Activity staining of amylase was done according to the method of Scandalios [15]. The gel consisted of 1% agar in 0.4 M phosphate buffer of pH 7.5. The plant extracts (1 mg/mL) that were preincubated with the enzyme were loaded in to different wells. Untreated enzyme served as a positive control in a separate well. The buffer used in the gel was also used in the electrode compartments. A stabilized current of 100 V was passed through the gel for 2 h at 4°C. For visualization of the amylase bands the tray was immersed in 0.5% soluble starch and incubated at 37°C for 30 min. The excess starch was then washed and the gel was flooded with iodide potassium iodide solution for 1 min. Colorless bands against a deep blue background indicated amylase activity.

3. Results and Discussion

Hyperglycemia has been a classical risk in the development of diabetes and the complications associated with diabetes. Therefore control of blood glucose levels is critical in the early treatment of diabetes mellitus and reduction of macro- and microvascular complications. One therapeutic approach is the prevention of carbohydrate absorption after food intake, which is facilitated by inhibition of enteric enzymes including α-glucosidase and α-amylase present in the brush borders of intestine.

In this study, the α-amylase inhibitory activity of the leaves of T. populnea was investigated. The inhibitory effect of petroleum ether (PETP), chloroform (CTP), ethyl acetate (EATP), and methanol (MTP) extracts was analysed. The percentage inhibition of α-amylase by the extracts of T. populnea was studied in a concentration range of 10–640 μg/mL. Of the four extracts, EATP and MTP were comparatively effective than PETP and CTP in inhibiting α-amylase (Himedia RM638).

The IC50 of PETP and CTP was 100 and 120 μg, respectively, and methanol extracts was 20 μg. The EATP and MTP exhibited a maximum inhibition of 98% at 50 μg/mL concentration. The percentage inhibition of all the extracts was not dose dependent (Figures 1(a)1(d)).

The inhibitory effect of all the extracts was also analysed using amylase zymogram. The effects of the inhibitor of two different concentrations were studied. The concentration chosen for EATP and MTP was 10±IC50 and that chosen for PETP and CTP extracts was 20±IC50. Complete inhibition of amylase was observed when the concentrations of the extracts were above the IC50 value. The activity of the extracts was compared with the enzyme control which exhibited a distinct achromatic band against a dark blue background on the agar gel. At concentrations below the IC50 value, faint colorless bands could be observed with EATP and MTP and this indicates partial inhibition of the α-amylase (Figure 2). This indicates inhibition of amylase activity and utilization of starch substrate.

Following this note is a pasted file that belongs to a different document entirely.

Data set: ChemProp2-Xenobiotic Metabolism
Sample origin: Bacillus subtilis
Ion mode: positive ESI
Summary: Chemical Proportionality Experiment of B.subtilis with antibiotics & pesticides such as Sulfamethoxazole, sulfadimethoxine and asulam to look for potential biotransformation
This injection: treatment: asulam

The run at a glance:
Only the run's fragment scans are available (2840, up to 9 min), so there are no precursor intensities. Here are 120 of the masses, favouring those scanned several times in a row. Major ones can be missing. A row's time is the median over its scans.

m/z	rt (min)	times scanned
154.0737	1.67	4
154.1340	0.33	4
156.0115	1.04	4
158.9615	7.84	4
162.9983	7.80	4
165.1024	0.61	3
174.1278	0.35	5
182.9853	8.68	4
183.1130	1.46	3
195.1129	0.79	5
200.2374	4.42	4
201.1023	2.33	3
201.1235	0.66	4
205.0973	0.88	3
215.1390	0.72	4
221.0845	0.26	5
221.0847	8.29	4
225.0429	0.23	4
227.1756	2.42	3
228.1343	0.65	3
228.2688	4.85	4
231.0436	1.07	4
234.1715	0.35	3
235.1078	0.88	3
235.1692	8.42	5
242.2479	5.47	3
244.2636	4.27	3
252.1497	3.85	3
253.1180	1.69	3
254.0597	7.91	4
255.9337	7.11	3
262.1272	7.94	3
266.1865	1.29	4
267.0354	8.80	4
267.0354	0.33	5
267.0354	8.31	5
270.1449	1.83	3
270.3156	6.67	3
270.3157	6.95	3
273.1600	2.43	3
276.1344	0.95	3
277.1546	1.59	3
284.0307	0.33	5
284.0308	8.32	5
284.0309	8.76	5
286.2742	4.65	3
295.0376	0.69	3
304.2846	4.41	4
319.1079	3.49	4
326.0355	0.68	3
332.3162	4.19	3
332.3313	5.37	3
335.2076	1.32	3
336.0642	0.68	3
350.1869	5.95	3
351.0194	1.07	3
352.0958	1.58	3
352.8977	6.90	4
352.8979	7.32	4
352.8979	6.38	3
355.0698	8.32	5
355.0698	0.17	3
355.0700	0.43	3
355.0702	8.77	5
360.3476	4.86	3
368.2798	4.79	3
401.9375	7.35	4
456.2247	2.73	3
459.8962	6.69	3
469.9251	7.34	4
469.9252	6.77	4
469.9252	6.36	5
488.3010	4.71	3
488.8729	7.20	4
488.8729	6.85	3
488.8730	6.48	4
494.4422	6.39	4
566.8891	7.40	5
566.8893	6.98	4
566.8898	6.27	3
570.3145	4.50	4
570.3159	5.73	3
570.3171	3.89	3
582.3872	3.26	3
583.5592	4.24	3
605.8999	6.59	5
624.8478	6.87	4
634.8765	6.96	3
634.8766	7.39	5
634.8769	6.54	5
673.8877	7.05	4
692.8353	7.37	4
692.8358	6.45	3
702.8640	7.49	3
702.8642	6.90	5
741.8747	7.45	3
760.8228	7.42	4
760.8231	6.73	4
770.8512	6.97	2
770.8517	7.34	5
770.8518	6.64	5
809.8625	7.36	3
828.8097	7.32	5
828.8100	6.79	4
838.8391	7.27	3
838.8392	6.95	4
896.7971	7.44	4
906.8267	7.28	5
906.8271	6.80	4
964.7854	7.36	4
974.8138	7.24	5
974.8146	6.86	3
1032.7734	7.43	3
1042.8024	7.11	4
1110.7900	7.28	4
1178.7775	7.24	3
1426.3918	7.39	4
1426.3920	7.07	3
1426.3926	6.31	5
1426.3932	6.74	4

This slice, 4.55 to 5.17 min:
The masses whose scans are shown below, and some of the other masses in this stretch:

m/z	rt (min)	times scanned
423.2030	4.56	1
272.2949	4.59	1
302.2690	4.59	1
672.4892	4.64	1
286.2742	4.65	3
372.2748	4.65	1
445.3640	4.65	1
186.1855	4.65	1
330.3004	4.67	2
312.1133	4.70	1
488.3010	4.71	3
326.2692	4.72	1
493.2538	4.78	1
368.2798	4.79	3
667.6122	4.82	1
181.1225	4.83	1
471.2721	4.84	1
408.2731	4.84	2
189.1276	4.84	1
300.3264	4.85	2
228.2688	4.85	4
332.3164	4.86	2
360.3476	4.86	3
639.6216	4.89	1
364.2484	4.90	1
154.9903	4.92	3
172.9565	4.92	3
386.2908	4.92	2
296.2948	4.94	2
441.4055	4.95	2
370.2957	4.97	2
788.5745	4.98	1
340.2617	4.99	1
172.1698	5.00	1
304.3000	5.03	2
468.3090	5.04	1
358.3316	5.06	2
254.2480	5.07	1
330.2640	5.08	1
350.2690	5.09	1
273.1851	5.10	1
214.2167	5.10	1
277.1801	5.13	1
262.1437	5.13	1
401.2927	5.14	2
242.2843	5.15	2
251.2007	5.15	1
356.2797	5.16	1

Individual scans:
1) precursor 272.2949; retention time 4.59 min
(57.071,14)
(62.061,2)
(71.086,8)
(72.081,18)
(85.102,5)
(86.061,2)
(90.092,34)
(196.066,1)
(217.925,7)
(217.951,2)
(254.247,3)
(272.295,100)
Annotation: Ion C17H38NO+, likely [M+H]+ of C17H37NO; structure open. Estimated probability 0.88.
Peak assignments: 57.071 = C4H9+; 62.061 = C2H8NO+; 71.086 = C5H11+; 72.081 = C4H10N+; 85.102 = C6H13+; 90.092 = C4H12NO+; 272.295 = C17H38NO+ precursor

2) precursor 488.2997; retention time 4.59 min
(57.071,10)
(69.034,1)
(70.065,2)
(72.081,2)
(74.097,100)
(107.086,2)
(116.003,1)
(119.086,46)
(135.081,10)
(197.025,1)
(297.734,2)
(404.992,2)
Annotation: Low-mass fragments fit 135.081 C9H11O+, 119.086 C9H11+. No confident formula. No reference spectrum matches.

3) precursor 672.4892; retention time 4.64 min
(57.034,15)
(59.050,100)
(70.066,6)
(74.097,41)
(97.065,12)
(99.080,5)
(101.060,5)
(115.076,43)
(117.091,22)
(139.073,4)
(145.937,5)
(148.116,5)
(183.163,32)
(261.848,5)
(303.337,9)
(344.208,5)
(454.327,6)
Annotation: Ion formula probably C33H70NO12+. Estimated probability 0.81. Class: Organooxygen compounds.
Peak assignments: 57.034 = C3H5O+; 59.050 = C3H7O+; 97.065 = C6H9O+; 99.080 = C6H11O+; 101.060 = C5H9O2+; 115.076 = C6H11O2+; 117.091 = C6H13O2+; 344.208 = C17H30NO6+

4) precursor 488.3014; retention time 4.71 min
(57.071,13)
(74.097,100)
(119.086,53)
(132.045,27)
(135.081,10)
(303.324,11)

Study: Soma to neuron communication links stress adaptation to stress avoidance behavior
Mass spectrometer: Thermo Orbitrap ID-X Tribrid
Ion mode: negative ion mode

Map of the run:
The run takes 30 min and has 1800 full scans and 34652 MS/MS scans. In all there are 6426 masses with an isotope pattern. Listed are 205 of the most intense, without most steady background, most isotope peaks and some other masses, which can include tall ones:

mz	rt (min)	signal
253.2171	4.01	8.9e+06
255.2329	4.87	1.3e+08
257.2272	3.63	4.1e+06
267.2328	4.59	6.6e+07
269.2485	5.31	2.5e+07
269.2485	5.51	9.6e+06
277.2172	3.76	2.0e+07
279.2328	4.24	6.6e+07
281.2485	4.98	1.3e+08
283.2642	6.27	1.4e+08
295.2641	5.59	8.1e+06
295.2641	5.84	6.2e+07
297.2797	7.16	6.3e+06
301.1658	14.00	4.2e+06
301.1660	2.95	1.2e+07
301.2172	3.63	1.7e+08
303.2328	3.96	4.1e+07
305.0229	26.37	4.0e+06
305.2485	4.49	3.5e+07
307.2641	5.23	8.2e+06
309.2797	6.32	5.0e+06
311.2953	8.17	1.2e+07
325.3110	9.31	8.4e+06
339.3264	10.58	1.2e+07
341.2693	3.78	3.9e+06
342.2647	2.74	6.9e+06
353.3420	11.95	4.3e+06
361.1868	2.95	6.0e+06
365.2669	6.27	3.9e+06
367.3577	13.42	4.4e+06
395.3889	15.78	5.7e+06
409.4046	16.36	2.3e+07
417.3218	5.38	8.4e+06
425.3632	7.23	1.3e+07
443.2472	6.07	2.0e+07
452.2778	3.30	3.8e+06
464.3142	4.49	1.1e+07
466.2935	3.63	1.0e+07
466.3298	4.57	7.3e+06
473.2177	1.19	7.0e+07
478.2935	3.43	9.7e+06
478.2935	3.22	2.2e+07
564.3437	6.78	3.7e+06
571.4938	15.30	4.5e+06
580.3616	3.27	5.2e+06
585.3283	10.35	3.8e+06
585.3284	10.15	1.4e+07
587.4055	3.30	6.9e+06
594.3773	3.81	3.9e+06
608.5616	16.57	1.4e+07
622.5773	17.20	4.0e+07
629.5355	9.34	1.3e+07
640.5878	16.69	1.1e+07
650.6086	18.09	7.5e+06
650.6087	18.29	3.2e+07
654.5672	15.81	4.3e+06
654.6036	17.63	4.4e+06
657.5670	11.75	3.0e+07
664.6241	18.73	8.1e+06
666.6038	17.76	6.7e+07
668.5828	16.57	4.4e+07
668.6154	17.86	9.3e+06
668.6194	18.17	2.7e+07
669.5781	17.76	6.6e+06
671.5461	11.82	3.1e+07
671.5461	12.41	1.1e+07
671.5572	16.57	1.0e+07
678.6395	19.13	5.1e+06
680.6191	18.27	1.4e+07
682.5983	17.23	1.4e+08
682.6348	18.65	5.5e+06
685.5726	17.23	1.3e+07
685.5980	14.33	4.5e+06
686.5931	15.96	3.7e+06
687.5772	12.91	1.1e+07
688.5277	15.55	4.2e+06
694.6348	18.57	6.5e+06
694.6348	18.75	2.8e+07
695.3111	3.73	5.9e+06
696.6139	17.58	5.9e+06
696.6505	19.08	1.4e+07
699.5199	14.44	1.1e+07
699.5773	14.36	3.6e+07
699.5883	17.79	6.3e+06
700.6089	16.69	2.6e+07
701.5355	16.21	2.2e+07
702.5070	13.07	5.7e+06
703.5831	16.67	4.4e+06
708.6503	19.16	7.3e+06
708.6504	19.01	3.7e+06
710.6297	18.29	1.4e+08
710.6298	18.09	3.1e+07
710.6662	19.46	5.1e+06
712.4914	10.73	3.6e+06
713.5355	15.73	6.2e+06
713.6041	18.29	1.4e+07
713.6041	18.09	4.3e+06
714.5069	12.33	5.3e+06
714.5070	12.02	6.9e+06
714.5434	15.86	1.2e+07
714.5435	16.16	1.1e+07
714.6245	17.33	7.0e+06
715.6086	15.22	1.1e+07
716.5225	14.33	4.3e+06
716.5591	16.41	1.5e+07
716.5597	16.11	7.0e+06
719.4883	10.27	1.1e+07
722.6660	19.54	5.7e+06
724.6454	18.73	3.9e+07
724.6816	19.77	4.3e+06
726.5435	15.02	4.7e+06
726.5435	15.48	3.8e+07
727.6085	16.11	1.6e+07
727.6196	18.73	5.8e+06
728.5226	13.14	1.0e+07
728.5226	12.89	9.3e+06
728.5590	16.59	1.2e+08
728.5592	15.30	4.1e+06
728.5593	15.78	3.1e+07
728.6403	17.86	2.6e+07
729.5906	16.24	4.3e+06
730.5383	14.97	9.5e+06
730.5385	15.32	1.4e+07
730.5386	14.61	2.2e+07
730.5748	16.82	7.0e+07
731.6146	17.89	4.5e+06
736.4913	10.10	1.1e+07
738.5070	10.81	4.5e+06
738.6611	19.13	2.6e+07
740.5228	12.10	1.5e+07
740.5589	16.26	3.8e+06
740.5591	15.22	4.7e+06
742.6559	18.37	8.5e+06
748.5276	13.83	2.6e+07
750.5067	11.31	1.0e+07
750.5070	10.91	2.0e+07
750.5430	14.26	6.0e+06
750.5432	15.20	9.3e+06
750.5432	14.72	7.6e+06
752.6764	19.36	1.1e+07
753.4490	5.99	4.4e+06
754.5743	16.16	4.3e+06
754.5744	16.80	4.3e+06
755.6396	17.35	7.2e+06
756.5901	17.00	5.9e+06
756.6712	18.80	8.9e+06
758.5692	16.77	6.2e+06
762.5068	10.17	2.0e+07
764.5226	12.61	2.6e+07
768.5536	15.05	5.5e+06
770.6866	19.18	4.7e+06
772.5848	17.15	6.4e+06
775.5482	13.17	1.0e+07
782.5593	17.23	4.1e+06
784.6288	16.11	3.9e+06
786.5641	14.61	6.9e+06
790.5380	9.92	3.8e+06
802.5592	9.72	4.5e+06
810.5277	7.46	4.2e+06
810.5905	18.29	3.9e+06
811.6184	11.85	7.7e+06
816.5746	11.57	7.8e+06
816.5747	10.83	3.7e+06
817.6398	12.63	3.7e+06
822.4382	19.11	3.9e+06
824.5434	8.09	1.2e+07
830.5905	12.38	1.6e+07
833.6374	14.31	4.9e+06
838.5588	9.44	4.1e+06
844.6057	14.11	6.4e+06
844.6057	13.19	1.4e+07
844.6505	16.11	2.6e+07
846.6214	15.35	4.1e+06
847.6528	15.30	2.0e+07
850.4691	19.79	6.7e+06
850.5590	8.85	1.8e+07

Enzyme inhibitors may be proteinaceous or nonproteinaceous in nature. Hence the inhibitory activity of the extracts was correlated with their protein and polyphenolic content. The phenolic content of the extracts was also studied by HPLC. The total phenolic content of MTP was 6.98 mg and that of EATP was 5.26 mg. The quantity of total polyphenols in PETP and CTP was low (2.88 and 1.89 mg, resp.) when compared to MTP and EATP. The amylase inhibitory potential of EATP was greater than that of MTP, as indicated by the zymogram analysis of amylase. Thus there was no correlation between the total phenolics present in the extract and the amylase inhibitory activity of the extracts.

The presence of phenolic acids in MTP was observed in the decreasing order of concentration of ferulic acid > vanillic acid > ellagic acid > coumaric acid > gallic acid. The phenolic acids in the EATP of T. populnea were in the following order of decreasing concentration ellagic acid > coumaric acid > vanillic acid > gallic acid (Figures 3(a) and 3(b)).

The protein content was found to be high in EATP and low in CTP. The protein content was found in the following order: EATP > MTP > PETP > CTP (data not shown). The protein and phenol analysis of all the four extracts showed that the alpha-amylase inhibitor present in the leaves of T. populnea may be proteinaceous in nature.

4. Conclusion